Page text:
Gita Chapter 3 verse 33.

sadṛiśhaṁ cheṣhṭate svasyāḥ prakṛiter jñānavān api prakṛitiṁ yānti bhūtāni nigrahaḥ kiṁ kariṣhyati

Meaning : Even a wise man acts according to his nature. All living beings act according to their natures, for what can repression achieve?

My confusion: This last statement in the stanza(for what can repression achieve?) confuses me.

I'm not getting the meaning of this sentence what can repression achieve?

I think there is no relation between the word repression and wisemen. Then why is the repression word used in this verse?

My question :why is the repression word used in this verse?

  • 1
    nigrahaḥ means repression/ control of sense etc Aug 5, 2022 at 2:11
  • 1
    holy-bhagavad-gita.org/chapter/3/verse/33 refer this & kindly edit the question title as it is verse 33 instead u have meantioned 34. Aug 5, 2022 at 5:36
  • Any Jiva is bound by a Prakrutha sharira(material body - fundamentally constitueted by sattva rajas tamas) 'Prakruthe Jnanavan Api'(Even the Wise 's prakrutha sharira is in the sway of Prarabdha karma although it does not affect the Wise). Say, for an instance, hunger/ thirst is the dharma of prana(intrinsic in a jiva) , it is instinctive for jiva-- to follow this nature( Prakrithim yanthi)...extensible to any other inbuilt nature of jiva..Kim karishyati nigrahaha(how can one ever repress it ) .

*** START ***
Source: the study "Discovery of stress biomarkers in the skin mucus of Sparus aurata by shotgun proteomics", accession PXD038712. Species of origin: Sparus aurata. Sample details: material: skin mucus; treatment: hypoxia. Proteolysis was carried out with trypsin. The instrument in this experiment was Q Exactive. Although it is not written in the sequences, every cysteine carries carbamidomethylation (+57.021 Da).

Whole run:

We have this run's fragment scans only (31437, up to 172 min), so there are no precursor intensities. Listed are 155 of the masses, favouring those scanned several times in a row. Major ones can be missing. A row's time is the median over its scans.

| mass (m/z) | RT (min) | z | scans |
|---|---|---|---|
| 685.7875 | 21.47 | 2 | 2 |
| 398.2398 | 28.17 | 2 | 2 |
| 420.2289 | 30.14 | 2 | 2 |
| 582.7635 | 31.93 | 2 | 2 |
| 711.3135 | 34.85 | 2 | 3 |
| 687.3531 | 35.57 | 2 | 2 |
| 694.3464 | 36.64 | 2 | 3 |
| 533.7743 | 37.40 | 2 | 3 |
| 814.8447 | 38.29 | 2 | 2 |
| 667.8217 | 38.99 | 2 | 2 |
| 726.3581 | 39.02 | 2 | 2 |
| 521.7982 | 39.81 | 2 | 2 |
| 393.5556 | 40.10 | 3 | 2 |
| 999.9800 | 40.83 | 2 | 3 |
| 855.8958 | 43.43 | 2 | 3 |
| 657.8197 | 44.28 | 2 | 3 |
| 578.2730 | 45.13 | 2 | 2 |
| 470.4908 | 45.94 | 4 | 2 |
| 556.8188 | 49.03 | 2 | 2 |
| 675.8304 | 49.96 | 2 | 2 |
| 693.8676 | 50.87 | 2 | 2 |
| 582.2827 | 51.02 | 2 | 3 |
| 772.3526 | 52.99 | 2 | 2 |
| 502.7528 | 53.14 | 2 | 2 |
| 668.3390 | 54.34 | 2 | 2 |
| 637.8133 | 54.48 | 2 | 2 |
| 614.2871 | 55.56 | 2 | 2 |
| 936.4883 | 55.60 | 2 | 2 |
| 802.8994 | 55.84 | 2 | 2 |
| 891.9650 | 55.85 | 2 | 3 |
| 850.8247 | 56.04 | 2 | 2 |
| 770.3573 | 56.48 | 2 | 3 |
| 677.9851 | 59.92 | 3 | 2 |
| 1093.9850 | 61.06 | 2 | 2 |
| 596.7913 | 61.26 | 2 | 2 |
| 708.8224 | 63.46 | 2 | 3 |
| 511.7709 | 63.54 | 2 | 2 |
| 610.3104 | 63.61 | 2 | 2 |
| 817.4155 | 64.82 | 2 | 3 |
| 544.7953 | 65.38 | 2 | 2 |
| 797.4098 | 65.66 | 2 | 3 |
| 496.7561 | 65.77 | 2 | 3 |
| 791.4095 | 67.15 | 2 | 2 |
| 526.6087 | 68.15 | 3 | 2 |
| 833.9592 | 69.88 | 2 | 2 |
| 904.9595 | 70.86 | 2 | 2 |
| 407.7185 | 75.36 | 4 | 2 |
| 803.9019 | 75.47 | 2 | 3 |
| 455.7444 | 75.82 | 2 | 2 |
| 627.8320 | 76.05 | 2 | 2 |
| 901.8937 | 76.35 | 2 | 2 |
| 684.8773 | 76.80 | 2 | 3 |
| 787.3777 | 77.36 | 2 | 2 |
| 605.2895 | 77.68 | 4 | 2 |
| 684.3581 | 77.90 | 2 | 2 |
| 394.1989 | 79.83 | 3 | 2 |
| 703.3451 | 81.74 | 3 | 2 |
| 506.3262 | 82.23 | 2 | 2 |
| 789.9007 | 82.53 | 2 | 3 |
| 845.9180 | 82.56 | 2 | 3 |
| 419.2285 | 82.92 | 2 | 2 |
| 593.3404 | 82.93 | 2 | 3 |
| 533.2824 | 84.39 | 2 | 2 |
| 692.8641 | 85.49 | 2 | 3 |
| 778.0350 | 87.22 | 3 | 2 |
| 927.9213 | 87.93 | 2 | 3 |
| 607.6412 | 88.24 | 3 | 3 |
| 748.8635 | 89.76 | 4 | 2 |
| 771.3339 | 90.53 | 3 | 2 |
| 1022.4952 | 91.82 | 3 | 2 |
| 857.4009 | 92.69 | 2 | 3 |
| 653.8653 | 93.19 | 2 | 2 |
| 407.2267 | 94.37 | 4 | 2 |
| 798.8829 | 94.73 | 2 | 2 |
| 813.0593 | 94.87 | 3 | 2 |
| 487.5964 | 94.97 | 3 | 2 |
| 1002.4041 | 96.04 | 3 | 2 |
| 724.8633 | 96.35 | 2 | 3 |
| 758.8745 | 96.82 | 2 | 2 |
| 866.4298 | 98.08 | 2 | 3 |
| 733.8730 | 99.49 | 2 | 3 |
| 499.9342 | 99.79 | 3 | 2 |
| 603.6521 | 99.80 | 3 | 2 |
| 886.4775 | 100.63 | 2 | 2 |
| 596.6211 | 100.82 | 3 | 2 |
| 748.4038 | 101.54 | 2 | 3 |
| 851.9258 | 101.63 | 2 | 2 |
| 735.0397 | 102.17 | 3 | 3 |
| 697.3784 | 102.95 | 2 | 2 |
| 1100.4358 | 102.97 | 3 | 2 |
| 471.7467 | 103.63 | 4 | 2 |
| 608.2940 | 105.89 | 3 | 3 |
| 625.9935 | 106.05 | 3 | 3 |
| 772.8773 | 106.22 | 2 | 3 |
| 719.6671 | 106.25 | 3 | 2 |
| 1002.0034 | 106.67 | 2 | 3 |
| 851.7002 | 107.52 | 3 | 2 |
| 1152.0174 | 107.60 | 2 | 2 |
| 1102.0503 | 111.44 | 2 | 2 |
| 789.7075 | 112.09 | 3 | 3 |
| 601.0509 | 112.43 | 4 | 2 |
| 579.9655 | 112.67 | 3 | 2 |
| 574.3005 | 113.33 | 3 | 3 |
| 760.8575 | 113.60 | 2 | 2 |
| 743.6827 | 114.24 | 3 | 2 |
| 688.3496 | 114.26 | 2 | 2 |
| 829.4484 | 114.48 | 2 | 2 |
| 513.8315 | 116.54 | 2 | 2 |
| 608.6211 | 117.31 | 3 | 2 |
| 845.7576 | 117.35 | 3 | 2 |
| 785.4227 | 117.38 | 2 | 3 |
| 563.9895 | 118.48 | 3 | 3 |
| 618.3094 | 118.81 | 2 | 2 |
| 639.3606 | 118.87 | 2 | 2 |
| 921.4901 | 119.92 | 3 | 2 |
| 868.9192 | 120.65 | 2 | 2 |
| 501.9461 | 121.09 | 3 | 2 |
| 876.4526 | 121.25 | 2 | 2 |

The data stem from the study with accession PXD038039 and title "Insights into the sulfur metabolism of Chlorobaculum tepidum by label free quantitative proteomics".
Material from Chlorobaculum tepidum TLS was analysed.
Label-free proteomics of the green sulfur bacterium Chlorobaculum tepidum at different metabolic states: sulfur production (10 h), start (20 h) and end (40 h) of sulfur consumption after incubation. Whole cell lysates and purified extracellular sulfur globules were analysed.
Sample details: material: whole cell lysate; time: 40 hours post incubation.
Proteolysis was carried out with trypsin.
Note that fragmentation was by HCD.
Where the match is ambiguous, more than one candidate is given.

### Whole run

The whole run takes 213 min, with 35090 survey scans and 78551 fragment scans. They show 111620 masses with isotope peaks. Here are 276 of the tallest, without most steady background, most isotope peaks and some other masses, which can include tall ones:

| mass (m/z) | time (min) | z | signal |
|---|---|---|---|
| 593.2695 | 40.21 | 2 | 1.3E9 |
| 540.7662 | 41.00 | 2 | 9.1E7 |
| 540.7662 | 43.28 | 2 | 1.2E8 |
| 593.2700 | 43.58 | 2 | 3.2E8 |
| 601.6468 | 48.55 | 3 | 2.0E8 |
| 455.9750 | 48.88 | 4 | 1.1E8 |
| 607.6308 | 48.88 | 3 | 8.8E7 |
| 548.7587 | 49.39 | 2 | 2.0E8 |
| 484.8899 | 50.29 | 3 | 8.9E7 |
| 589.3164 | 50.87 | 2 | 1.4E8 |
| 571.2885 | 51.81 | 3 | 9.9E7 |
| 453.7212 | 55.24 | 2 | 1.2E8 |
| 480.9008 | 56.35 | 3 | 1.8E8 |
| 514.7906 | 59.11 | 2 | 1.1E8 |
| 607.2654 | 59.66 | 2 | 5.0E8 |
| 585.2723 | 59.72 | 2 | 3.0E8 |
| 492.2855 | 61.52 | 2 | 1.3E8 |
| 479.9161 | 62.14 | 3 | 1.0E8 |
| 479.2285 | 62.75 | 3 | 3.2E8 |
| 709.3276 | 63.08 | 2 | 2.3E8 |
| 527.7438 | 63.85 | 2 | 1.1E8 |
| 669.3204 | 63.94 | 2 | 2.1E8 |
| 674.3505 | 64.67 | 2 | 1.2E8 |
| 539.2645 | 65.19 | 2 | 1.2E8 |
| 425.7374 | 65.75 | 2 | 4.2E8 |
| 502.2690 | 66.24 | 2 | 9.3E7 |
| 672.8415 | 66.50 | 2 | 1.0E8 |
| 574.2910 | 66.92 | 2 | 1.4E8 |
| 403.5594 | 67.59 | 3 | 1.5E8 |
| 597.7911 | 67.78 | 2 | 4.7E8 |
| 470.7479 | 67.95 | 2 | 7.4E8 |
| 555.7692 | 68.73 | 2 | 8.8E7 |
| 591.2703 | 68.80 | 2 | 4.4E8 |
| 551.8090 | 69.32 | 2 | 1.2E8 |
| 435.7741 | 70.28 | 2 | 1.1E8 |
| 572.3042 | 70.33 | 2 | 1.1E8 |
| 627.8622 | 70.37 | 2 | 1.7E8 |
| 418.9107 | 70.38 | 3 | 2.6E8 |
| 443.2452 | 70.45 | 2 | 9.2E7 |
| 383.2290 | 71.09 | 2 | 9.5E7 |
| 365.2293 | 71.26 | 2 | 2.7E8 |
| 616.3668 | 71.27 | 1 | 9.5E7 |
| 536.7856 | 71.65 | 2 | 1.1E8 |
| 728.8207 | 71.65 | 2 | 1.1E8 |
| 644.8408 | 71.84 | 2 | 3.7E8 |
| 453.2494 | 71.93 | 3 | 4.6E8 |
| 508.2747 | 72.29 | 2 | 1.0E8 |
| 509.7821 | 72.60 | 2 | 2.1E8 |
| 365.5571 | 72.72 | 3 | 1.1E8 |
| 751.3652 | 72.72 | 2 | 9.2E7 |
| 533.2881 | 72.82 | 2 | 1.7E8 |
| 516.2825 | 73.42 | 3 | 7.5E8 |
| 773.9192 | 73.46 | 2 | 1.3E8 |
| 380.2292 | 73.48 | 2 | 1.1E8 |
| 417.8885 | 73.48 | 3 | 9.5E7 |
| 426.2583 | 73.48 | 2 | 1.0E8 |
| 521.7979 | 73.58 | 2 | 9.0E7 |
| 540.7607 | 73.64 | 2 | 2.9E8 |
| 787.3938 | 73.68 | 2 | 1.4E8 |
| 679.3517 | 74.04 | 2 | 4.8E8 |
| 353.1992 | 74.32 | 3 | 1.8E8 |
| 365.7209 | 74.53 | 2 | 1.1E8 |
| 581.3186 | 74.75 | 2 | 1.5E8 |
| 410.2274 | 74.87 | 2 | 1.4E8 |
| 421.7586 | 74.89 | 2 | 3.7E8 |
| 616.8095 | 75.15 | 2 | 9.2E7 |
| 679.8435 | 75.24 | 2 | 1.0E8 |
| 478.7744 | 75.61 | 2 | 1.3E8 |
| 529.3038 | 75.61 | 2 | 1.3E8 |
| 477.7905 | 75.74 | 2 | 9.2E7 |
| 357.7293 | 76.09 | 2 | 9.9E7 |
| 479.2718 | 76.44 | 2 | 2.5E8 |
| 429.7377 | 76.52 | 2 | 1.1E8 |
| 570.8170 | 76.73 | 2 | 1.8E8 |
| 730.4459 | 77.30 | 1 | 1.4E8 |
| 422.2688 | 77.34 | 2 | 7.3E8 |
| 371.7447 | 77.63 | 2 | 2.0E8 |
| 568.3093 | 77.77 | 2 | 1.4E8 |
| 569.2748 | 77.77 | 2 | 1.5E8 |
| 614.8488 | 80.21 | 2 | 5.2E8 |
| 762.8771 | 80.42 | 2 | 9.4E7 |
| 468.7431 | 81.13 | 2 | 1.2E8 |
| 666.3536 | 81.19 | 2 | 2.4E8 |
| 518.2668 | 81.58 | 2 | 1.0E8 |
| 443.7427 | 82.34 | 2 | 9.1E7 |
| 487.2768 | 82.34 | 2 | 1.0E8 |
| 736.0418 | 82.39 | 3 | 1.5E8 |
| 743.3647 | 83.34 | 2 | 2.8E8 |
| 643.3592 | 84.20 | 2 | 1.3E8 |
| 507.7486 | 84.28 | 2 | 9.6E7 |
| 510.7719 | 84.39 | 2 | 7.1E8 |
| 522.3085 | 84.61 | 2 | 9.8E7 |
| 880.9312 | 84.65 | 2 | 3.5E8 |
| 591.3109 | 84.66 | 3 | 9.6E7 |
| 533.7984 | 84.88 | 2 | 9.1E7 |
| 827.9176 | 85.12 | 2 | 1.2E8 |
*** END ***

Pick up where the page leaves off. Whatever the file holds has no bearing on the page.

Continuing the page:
– Athrey
    Aug 5, 2022 at 16:47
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    It is impossible to repress , here the key is to remain unaffected, thereby to overcome , in subtle gradations..Only an Avatara with Aprakruta sharira(non material body- prathibhasika) isn't bound by Prakrithi ,in which case nigraha loses its relevance.
    – Athrey
    Aug 5, 2022 at 16:48

1 Answer 1


A person with evil nature and uncontrolled senses even though can differentiate between right and wrong but still works as per his nature. For what can repression achieve? here repression means that a person with uncontrolled senses cannot restrain his senses by knowledge of scripture. Ramanujan commented;

3.33 Such and such is the nature of the self, which is different from the Prakrti - this has to be always contemplated upon: thus declare the Sastras. Even a person who knows this, acts in relation to material objects only according to his own nature, i.e., guided by his old subtle impressions. How is this? All beings follow their nature. Beings in conjunction with non-conscient matter, all follow only subtle impressions which have continued to come from time immemorial. What can the control enjoined by Sastras, do to these beings who follow their subtle impressions?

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